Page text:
Sources tell me there was an hour long discussion on BC Almanac on the weather today. I am ashamed to say I missed it. Such is the nature of my present life my weather forecasting or weather watching has been derailed.
I’ve just discovered, thanks to my partner Jeremy, the Weather Diaries of film maker George Kuchar. Joy!
Not inconveniently I am enduring a period of immense challenge with our current West Coast weather. I saw the Flowerman on the road today and he conveyed his despair over the weather and his plans to usurp his current arrangement in his plot at the community garden. He generously reconfigured some of his great plants along the communal sides of our garden and I was struck by them as I left the garden the other day. He really is an extraordinary and generous gardener. I sometimes imagine all of the people who receive immense joy from his efforts. He gave me some advice on seeds… apparently I am planting them way too deep because everything should germinate in this weather and basically in my much neglected plot very little has germinated.
Mme Beespeaker gave me some bee friendly plants, but so far not much luck in them popping up, likely because I messed up some of the planting. Repeat! Repeat seeding will be required! Not too worry am wiser now.
One great aspect of this decling weather situation is the planning. When it’s pouring rain, a la aujourd ‘hui, my community garden plot can’t flourish beyond not having to water it, so I begin plotting how I’ll move the strawberry plants once the fruits are finished (And boyo they have been fantastic this year) to the sides and then plant some vegetable starts and hope we are lucky with some sun before September. The Flowerman and I shared our “plans” in the rain today.
As I type this I’ve been listening to a video interview with George Kuchar (RIP 1942-2011), right now he’s joking about his eyebrows, but earlier he talked about his fascination with twisters and how the internet more than provided for his weather watching needs in that regard.
There has been some astonishing flooding as the Fraser River gave it up in Sicamouse (sp?) and some truly horrific forest fires in Colorado. I took a peek at the Fraser out in New West last week and it was high(er) and swirly. I would love some day to write a novel about or around that river. I have developed quite an affection for the small parts I’ve come to know of it.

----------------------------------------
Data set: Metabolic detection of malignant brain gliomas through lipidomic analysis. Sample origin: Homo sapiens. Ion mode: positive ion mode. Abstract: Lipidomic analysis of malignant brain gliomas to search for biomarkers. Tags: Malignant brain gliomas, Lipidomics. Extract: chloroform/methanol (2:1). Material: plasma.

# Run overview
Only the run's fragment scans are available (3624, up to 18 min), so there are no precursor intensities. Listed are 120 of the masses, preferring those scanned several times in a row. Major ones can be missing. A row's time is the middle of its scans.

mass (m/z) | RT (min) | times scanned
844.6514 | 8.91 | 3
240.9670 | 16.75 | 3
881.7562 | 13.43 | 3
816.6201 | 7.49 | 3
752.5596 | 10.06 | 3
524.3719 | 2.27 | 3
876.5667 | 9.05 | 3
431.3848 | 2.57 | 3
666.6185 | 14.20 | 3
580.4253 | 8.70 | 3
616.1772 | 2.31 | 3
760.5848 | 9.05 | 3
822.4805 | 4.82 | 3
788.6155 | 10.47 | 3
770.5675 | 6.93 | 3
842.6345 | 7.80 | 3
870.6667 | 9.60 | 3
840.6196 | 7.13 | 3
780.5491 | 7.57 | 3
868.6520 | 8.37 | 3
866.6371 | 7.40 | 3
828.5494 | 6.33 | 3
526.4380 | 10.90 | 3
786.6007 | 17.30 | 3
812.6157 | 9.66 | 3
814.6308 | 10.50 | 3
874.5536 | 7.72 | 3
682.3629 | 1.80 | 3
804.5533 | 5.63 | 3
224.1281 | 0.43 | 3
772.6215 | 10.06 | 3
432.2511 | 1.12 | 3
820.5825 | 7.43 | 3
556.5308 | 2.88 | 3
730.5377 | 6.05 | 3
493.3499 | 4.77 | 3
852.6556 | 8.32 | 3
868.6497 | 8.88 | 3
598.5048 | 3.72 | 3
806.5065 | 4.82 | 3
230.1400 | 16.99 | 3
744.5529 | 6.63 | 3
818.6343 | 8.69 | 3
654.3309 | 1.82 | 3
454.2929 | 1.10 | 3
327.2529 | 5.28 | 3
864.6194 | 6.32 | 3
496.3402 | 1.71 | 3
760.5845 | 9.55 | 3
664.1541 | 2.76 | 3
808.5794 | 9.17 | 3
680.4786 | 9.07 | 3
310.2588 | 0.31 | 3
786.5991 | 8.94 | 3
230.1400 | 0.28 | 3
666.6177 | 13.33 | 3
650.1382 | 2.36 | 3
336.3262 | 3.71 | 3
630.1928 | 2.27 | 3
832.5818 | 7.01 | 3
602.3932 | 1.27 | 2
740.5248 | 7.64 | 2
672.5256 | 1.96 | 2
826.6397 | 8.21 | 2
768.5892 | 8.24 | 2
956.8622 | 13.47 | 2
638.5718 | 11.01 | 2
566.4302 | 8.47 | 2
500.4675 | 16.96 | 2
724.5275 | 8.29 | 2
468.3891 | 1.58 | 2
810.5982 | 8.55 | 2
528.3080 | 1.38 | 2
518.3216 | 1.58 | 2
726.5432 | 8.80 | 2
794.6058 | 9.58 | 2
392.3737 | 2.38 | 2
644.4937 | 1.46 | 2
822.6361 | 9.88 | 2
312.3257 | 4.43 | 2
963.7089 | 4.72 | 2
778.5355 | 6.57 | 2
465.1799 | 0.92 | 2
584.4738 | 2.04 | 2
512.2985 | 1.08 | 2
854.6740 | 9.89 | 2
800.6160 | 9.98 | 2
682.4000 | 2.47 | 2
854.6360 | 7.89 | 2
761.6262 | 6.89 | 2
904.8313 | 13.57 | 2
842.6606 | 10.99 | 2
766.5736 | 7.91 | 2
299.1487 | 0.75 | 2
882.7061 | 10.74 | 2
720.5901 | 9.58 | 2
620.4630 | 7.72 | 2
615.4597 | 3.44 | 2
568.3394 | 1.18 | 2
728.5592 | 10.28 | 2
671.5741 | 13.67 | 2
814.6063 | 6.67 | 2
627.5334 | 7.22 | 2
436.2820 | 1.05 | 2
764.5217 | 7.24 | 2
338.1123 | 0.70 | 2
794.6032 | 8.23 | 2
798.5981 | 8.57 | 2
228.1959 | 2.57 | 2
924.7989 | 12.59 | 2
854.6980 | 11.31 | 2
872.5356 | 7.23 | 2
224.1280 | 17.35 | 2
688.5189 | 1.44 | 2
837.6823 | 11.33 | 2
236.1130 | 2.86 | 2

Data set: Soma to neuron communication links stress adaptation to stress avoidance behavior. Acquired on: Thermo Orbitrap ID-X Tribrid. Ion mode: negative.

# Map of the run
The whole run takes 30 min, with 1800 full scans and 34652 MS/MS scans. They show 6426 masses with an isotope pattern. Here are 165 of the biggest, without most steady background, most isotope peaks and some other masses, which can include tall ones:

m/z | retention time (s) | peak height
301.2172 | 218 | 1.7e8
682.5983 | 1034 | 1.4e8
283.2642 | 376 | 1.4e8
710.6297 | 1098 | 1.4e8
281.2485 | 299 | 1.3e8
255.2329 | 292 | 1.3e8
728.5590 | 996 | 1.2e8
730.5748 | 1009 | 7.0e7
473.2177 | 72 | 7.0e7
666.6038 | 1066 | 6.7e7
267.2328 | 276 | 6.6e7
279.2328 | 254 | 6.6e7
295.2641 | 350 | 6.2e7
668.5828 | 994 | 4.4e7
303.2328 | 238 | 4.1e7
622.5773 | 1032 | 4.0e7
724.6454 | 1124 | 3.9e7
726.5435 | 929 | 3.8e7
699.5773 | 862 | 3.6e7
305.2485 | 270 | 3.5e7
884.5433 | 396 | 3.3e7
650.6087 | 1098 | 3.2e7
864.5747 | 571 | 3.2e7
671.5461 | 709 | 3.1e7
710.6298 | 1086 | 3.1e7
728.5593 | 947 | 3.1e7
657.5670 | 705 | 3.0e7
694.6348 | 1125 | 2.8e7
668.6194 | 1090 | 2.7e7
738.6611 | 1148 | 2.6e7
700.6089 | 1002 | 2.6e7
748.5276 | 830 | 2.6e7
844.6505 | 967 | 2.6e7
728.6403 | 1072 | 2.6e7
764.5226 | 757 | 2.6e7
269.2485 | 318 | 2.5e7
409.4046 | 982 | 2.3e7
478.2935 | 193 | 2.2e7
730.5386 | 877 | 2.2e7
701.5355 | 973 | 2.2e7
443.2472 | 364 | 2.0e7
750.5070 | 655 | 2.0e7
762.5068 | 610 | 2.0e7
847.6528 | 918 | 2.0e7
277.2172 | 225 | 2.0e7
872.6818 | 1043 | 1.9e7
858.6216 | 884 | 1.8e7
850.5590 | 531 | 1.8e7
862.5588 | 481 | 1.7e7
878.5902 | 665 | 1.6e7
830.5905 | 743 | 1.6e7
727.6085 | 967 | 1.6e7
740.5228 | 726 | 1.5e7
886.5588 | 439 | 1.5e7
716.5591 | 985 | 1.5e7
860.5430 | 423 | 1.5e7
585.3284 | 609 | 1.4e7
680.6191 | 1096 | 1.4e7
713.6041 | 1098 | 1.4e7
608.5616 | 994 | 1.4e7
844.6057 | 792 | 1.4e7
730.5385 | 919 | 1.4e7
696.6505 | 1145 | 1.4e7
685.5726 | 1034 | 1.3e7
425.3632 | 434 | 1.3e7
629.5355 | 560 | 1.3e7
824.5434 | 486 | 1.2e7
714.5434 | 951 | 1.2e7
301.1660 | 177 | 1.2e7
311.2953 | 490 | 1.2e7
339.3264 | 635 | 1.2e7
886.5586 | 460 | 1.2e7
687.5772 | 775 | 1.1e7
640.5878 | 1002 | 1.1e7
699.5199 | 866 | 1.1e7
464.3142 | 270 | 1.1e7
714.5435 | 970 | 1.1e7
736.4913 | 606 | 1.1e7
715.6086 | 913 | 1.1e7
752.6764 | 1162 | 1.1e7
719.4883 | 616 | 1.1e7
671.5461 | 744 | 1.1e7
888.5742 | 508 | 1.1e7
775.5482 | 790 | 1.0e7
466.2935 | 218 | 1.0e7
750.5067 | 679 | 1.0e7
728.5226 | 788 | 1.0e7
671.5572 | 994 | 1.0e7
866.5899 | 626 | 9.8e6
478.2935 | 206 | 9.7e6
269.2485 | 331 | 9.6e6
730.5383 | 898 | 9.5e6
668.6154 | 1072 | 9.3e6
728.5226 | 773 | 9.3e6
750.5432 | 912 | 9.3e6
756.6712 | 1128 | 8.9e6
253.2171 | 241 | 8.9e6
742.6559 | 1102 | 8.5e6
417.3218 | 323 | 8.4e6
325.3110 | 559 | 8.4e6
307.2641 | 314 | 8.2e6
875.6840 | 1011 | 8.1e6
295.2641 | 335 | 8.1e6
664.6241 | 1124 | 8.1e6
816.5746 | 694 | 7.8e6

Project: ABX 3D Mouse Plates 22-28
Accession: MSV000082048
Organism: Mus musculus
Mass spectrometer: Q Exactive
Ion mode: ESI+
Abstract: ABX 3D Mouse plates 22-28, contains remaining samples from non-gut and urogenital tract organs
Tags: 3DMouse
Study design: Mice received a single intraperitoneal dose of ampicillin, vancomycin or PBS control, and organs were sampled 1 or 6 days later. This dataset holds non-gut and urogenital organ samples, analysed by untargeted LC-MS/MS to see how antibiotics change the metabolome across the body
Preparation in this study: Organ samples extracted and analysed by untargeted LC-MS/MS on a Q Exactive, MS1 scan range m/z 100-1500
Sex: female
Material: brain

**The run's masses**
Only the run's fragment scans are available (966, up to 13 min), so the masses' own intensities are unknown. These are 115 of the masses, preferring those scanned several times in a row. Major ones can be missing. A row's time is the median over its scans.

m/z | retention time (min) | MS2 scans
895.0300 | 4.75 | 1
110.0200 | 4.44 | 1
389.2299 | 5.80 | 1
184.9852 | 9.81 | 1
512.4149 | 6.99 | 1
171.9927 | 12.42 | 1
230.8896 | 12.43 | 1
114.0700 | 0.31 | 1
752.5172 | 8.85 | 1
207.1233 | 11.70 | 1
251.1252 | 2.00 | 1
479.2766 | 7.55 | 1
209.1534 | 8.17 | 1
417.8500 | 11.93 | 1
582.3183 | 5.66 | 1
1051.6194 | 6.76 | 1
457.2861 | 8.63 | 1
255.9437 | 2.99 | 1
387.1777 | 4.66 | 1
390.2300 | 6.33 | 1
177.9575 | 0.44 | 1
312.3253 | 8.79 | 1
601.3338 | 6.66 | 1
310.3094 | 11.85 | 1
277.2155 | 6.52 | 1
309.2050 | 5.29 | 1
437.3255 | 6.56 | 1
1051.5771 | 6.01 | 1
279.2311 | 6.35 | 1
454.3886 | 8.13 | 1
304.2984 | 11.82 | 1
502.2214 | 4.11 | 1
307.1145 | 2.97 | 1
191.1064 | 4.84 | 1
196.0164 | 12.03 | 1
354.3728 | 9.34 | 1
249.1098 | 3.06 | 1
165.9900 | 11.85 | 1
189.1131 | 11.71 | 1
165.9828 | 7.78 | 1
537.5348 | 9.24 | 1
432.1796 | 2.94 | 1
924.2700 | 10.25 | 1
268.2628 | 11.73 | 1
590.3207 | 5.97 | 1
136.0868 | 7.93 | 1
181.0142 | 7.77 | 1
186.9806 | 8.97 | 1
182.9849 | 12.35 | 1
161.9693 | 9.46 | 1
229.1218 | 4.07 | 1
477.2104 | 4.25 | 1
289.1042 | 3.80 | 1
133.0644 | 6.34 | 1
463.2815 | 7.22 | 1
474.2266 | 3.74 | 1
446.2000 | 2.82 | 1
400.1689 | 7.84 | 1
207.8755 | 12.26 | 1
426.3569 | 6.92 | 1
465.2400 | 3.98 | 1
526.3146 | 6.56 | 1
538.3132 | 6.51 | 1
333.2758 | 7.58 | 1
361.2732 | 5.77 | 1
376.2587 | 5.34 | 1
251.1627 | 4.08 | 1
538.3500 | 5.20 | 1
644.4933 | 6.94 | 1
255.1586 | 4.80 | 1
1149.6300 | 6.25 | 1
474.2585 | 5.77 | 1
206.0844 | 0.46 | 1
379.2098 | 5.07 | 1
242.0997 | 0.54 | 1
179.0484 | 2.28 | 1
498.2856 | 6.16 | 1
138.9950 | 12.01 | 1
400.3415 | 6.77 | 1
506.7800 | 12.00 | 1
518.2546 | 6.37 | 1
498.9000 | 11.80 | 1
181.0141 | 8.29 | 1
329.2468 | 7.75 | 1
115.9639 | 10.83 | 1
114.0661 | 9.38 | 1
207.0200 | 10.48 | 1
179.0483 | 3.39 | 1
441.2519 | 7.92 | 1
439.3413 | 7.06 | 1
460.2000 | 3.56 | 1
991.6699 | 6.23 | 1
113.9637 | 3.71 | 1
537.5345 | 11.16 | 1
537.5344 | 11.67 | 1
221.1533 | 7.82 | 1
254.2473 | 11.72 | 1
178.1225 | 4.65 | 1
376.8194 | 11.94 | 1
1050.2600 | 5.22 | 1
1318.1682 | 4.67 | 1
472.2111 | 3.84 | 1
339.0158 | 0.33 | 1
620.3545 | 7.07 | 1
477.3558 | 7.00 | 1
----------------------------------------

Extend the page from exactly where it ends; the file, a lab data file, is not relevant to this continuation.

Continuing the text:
There was also concurrent flooding epsiodes in Belfast and Cork. Cork has previously been hit very badly by flashfoods and this last round seemed to come on so fast. A weather forecast, yes, but bam! Floods like you wouldn’t believe. One spokesperson commented it was impossible to be prepared. The wonder of rain, ne c’est pas?
Today a darkening series of rainclouds closed in on us over several hours until they finally conceded to burst their banks. But the waiting was like missing a sneeze that kept threatening return. Except there was no light to entice it with! (If you miss a sneeze, look at the light so the saying goes)
At the pet shop (guinea pig hay supplies) the woman behind the counter compared notes with me on how she had processed the darkness according to her working day. I looked out thought it must be 7pm, it wasn’t yet 3 she said.
I have had a merry old time enjoying cross-country/international commiserations on the weather and reading Mr Robert Walser’s The Assistant. (Translated by Susan Bernofsky)
“…lets not allow ourselves to get too worked up over such a woman finding such a young man odd, but rather report on their conversation.”
I shall later offer a snip from Walser’s take on the weather that’s particularly dotey.
Wales appears to be under serious flooding, I heard reports of heavy rainfall from the West of Ireland and here in BC we have a mixture of 6 current flood watches and warnings in effect. Rain is the theme!
Today however we enjoyed a blast of sunshine. At 6.30pm I had to dodge indoors for fear I might even get burnt. (It doesn’t take much, I can manage to get sunburned indoors with the curtains shut)
Oh the other enormous piece of news that I managed to shamefully miss for two days because of being in a deadline tunnel was an earthquake (4.0) off the coast of Co. Mayo! Felt in Mayo, Sligo, Galway which has the geologists pondering and some of us pointing at the fracking activity for inquiry.
I have been away on the road with Malarky, so apologies for the interrupted weather forecasts and meanderings. Thank you so much to everyone who came out to Bolen Books in Victoria, Elliot Bay Book Company in Seattle and Village Books in Bellingham.
The highlight for me was at the Seattle launch when 10-yr-old Willie Bays, on his flute, played traditional Irish music (trad) with his mother Susan on fiddle. A mighty player and together they played a mighty set. Go raibh mile to them both.
Also, am enormously grateful for the enthusiasm and warmth of booksellers Robert, Casey and Claire (in store order respectively). Most impressed with the woodwork in many of these shops and the array of jigsaw puzzles that surrounded the reading area at Bolen Books. (including one of a teapot)